in the branches of science they profess, often discourage an intimidate their scholars, by the impatience, austerity, and distance of their manner. They fail in that condescension and gentleness which are necessary to engage the attention and affection of the timid and the volatile, or gradually to soften and to shame the perverse. Even Moses, though eminent for his forbearance towards the obstinate people committed to his care, and though he loved them, and longed for their welfare, was at times almost wearied by them.* But Jesus, who knows before-hand the weakness, the dulness, and the refractoriness of those whom he designs to teach, to prevent their fears, is pleased to say, Learn of me, for I am meek and lowly.' With what meekness did he converse among his disciples while he was with them upon earth! He allowed them, at all times, a gracious freedom of access. He bore with their mistakes, reproved and corrected them with the greatest mildness, and taught them, as they were able to bear, with a kind accommodation to their prejudices; leading them on, step by step, and waiting for the proper season of unfolding to them those more difficult points, which, for a time, appeared to them to be hard sayings. And though he be now exalted upon his glorious throne, and clothed with majesty, still his heart is made of tenderness, and his compassions still abound. We are still directed to think of him, not as one who cannot be touched with a feeling of our infirmities, but as exercising the same patience and sympathy towards his disciples now, which so signally marked his character during his state of humiliation. The compliment of the orator to a Roman emperor, though excessive and absurd when addressed to a sinful worm, That they who durst speak to him were ignorant of his greatness, and they who durst not were equally ignorant of his goodness, is a just and literal truth, if applied to our meek and gracious Saviour. If we duly consider his greatness alone, it seems almost presumption in such creatures as we are, to dare to take his holy name upon our polluted lips; but then, if we have a proportionable sense of his unbounding goodness and grace, every difficulty is overruled, and we feel a liberty in drawing near to him, though with reverence, yet with confidence of children when they speak to an affectionate parent.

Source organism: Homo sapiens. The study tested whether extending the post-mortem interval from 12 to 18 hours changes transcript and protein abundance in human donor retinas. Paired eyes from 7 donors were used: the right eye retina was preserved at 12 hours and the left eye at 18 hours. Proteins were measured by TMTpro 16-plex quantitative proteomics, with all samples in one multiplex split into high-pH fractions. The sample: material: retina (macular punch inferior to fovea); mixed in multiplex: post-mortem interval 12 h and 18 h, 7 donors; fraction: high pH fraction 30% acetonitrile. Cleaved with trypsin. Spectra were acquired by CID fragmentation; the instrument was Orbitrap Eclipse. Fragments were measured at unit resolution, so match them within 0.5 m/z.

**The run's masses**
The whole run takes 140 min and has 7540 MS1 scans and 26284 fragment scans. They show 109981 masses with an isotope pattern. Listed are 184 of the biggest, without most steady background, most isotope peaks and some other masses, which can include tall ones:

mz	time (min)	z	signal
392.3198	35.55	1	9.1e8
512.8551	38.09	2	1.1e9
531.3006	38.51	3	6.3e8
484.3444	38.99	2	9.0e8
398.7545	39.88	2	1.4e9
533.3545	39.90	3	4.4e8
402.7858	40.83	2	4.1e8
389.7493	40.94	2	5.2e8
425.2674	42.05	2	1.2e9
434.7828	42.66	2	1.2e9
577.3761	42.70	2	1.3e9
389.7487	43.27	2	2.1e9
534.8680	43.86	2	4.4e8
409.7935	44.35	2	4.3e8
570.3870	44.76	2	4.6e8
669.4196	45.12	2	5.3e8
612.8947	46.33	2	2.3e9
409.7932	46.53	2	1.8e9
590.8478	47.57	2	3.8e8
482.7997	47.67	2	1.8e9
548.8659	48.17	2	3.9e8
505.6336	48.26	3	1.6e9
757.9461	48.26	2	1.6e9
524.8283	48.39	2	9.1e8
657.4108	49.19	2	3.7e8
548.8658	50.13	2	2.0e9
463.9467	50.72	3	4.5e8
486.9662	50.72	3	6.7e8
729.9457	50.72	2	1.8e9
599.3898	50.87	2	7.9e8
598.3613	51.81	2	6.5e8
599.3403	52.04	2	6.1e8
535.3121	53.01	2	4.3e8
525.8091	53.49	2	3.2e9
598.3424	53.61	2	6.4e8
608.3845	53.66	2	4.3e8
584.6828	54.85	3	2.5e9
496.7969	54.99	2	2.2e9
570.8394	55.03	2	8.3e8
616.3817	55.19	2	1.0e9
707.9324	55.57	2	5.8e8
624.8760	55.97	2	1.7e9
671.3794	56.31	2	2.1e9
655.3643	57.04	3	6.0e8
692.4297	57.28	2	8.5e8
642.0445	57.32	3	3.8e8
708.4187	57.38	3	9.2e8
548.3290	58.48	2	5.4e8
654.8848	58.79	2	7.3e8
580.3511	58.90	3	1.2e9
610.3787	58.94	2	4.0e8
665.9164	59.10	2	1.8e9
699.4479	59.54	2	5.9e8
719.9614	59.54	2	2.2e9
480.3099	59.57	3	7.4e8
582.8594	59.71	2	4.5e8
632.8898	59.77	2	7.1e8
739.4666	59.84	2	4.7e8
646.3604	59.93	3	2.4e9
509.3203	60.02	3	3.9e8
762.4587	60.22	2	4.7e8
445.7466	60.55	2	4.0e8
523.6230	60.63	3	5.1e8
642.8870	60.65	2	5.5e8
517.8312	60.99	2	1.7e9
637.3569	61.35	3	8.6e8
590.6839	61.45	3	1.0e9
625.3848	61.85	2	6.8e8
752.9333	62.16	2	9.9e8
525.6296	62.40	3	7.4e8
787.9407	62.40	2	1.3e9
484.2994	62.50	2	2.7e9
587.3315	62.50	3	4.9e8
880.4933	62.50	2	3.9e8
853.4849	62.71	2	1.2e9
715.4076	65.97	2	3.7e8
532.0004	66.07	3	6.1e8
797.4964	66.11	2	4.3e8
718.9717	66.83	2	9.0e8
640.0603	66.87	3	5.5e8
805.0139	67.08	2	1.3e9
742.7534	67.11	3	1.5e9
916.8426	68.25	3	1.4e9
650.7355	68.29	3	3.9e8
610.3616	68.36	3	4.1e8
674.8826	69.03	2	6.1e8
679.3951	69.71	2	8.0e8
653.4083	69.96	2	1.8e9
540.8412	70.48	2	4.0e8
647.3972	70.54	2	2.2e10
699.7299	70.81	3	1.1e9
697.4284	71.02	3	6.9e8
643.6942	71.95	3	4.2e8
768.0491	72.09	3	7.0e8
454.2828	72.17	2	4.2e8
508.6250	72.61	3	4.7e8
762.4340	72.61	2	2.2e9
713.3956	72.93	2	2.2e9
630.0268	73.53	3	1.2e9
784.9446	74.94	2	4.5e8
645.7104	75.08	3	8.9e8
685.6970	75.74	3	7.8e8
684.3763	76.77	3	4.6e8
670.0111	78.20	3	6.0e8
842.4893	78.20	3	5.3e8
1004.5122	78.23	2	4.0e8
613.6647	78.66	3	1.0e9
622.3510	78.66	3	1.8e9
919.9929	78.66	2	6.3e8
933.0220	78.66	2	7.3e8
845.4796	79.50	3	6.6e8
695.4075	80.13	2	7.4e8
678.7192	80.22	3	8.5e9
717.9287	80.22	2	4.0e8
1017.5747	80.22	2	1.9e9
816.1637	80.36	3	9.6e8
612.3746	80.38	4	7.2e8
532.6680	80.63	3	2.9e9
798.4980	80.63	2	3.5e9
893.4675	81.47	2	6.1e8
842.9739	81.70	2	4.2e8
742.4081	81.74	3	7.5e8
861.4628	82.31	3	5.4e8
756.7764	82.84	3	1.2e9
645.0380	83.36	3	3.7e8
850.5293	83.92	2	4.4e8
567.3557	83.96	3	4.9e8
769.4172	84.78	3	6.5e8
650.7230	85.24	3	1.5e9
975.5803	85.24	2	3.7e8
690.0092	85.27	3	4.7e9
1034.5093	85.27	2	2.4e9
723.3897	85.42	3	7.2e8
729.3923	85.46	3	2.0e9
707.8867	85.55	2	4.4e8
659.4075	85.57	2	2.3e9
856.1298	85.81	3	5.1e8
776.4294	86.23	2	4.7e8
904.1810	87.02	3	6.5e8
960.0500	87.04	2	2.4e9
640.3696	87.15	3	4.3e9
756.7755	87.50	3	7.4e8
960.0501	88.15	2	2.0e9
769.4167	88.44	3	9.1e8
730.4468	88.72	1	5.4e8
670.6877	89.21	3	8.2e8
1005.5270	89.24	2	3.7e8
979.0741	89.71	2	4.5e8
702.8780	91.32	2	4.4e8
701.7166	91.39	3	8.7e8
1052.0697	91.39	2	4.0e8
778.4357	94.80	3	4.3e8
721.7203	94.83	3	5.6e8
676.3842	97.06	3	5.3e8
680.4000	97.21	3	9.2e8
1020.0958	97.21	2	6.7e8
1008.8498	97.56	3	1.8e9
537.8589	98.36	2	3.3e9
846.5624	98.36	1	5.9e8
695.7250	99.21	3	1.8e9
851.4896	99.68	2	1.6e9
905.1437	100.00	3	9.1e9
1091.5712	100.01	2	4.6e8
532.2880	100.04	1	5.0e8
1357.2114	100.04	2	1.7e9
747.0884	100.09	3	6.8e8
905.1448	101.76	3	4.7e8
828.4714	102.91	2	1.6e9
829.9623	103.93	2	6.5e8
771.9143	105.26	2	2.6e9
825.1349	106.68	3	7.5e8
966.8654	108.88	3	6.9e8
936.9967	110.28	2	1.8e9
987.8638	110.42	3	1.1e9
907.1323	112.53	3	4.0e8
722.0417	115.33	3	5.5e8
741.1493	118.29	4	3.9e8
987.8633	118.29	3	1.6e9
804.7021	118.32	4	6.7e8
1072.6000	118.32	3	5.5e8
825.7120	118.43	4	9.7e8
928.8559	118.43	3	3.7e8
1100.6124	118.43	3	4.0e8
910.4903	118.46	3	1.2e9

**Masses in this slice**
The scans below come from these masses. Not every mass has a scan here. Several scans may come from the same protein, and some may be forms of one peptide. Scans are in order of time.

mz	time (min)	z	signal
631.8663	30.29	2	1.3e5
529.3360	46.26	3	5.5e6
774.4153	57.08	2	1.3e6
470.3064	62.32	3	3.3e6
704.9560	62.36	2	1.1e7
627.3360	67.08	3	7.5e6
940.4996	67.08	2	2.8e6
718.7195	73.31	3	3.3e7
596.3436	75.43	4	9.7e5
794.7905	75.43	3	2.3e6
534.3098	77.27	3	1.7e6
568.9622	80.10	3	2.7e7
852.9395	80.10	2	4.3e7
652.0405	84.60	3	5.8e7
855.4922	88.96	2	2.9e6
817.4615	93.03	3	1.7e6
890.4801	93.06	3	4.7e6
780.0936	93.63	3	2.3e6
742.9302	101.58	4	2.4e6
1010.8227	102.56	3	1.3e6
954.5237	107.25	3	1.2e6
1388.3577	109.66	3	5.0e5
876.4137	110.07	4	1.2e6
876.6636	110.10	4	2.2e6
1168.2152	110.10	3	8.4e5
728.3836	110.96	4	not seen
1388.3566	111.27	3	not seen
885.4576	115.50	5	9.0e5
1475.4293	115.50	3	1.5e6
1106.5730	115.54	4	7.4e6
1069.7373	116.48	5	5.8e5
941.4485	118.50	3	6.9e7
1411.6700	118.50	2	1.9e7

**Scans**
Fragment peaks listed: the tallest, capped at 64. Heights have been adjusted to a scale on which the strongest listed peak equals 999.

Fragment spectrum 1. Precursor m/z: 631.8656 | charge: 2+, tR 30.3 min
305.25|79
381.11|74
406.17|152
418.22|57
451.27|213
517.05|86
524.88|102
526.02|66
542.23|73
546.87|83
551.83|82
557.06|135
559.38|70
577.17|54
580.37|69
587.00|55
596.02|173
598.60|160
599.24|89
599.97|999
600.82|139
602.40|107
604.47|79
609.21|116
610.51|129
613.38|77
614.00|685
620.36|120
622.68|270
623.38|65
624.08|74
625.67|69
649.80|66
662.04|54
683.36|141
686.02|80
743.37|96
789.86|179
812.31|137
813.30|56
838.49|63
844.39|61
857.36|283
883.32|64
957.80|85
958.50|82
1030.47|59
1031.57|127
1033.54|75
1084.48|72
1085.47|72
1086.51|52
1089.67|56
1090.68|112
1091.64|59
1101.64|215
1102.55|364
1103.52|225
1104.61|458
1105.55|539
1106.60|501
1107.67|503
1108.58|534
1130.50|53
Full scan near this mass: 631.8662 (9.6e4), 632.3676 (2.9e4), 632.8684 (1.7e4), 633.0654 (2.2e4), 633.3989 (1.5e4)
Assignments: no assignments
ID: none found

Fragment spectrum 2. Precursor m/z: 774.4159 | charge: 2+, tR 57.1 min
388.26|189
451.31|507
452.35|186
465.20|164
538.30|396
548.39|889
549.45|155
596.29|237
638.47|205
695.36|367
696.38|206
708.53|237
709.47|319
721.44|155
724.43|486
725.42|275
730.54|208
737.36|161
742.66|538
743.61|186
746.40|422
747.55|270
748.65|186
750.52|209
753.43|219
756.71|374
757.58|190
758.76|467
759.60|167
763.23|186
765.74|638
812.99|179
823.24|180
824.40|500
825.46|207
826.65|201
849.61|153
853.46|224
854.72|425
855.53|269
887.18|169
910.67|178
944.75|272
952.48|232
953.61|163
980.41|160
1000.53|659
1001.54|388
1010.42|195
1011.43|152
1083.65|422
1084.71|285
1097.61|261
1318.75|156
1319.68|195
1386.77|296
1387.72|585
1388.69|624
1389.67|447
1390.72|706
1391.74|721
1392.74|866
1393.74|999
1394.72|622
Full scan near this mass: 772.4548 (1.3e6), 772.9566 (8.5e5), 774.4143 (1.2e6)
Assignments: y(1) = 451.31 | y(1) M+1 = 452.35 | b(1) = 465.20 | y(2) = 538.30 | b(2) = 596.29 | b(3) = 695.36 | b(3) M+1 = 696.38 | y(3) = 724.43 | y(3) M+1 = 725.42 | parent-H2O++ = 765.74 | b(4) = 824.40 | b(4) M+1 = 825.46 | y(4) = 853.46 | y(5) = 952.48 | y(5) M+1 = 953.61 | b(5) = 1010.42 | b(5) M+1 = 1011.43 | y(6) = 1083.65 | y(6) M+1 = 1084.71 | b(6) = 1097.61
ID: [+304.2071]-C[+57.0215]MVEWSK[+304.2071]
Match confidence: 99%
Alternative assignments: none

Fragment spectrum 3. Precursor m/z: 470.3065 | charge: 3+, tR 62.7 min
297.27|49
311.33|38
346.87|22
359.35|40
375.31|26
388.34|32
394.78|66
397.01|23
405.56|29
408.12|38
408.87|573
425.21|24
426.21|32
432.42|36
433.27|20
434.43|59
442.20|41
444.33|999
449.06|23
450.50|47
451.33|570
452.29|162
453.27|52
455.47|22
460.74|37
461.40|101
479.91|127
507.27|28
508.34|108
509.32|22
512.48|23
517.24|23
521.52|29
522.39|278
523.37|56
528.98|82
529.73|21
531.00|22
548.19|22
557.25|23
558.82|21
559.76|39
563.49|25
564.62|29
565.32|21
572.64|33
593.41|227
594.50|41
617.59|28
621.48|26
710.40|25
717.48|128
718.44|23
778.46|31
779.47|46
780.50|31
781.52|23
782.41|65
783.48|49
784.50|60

A person may be meek, though in an elevated situation of life; but Jesus was likewise lowly. There was nothing in his external appearance to intimidate the poor and miserable from coming to him. He was lowly or humble. Custom, which fixes the force and acceptation of words, will not readily allow us to speak of
*Numb. xi. 11, 12.
humility as applicable to the great God. Yet it is said, 'He humbleth himself to behold the things that are in heaven and in earth.'* Humility, in strictness of speech, is an attribute of magnanimity; an indifference to the little distinctions by which weak and vulgar minds are affected. In the view of the high and holy One who inhabiteth eternity,'† all distinctions that can obtain among creatures vanish; and he humbles himself no less to notice the worship of an angel, than the fall of a sparrow to the ground. But we more usually express this idea by the term condescension. Such was the mind that was in Christ. It belonged to his dignity as Lord of all, to look with an equal eye upon all his creatures. None could recommend themselves to him by their rank, wealth, or abilities, the gifts of his own bounty; none were excluded from his ragard, by the want of those things which are in estimation among men. And, to stain the pride of human glory, he was pleased to assume a humble state. Though he was rich, he made himself poor's for the sake of those whom he came into the world to save. In this respect he teaches us by his example. He took upon him the form of a servant,'|| a poor and obscure man, to abase our pride, to cure us of selfishness, and to reconcile us to the cross.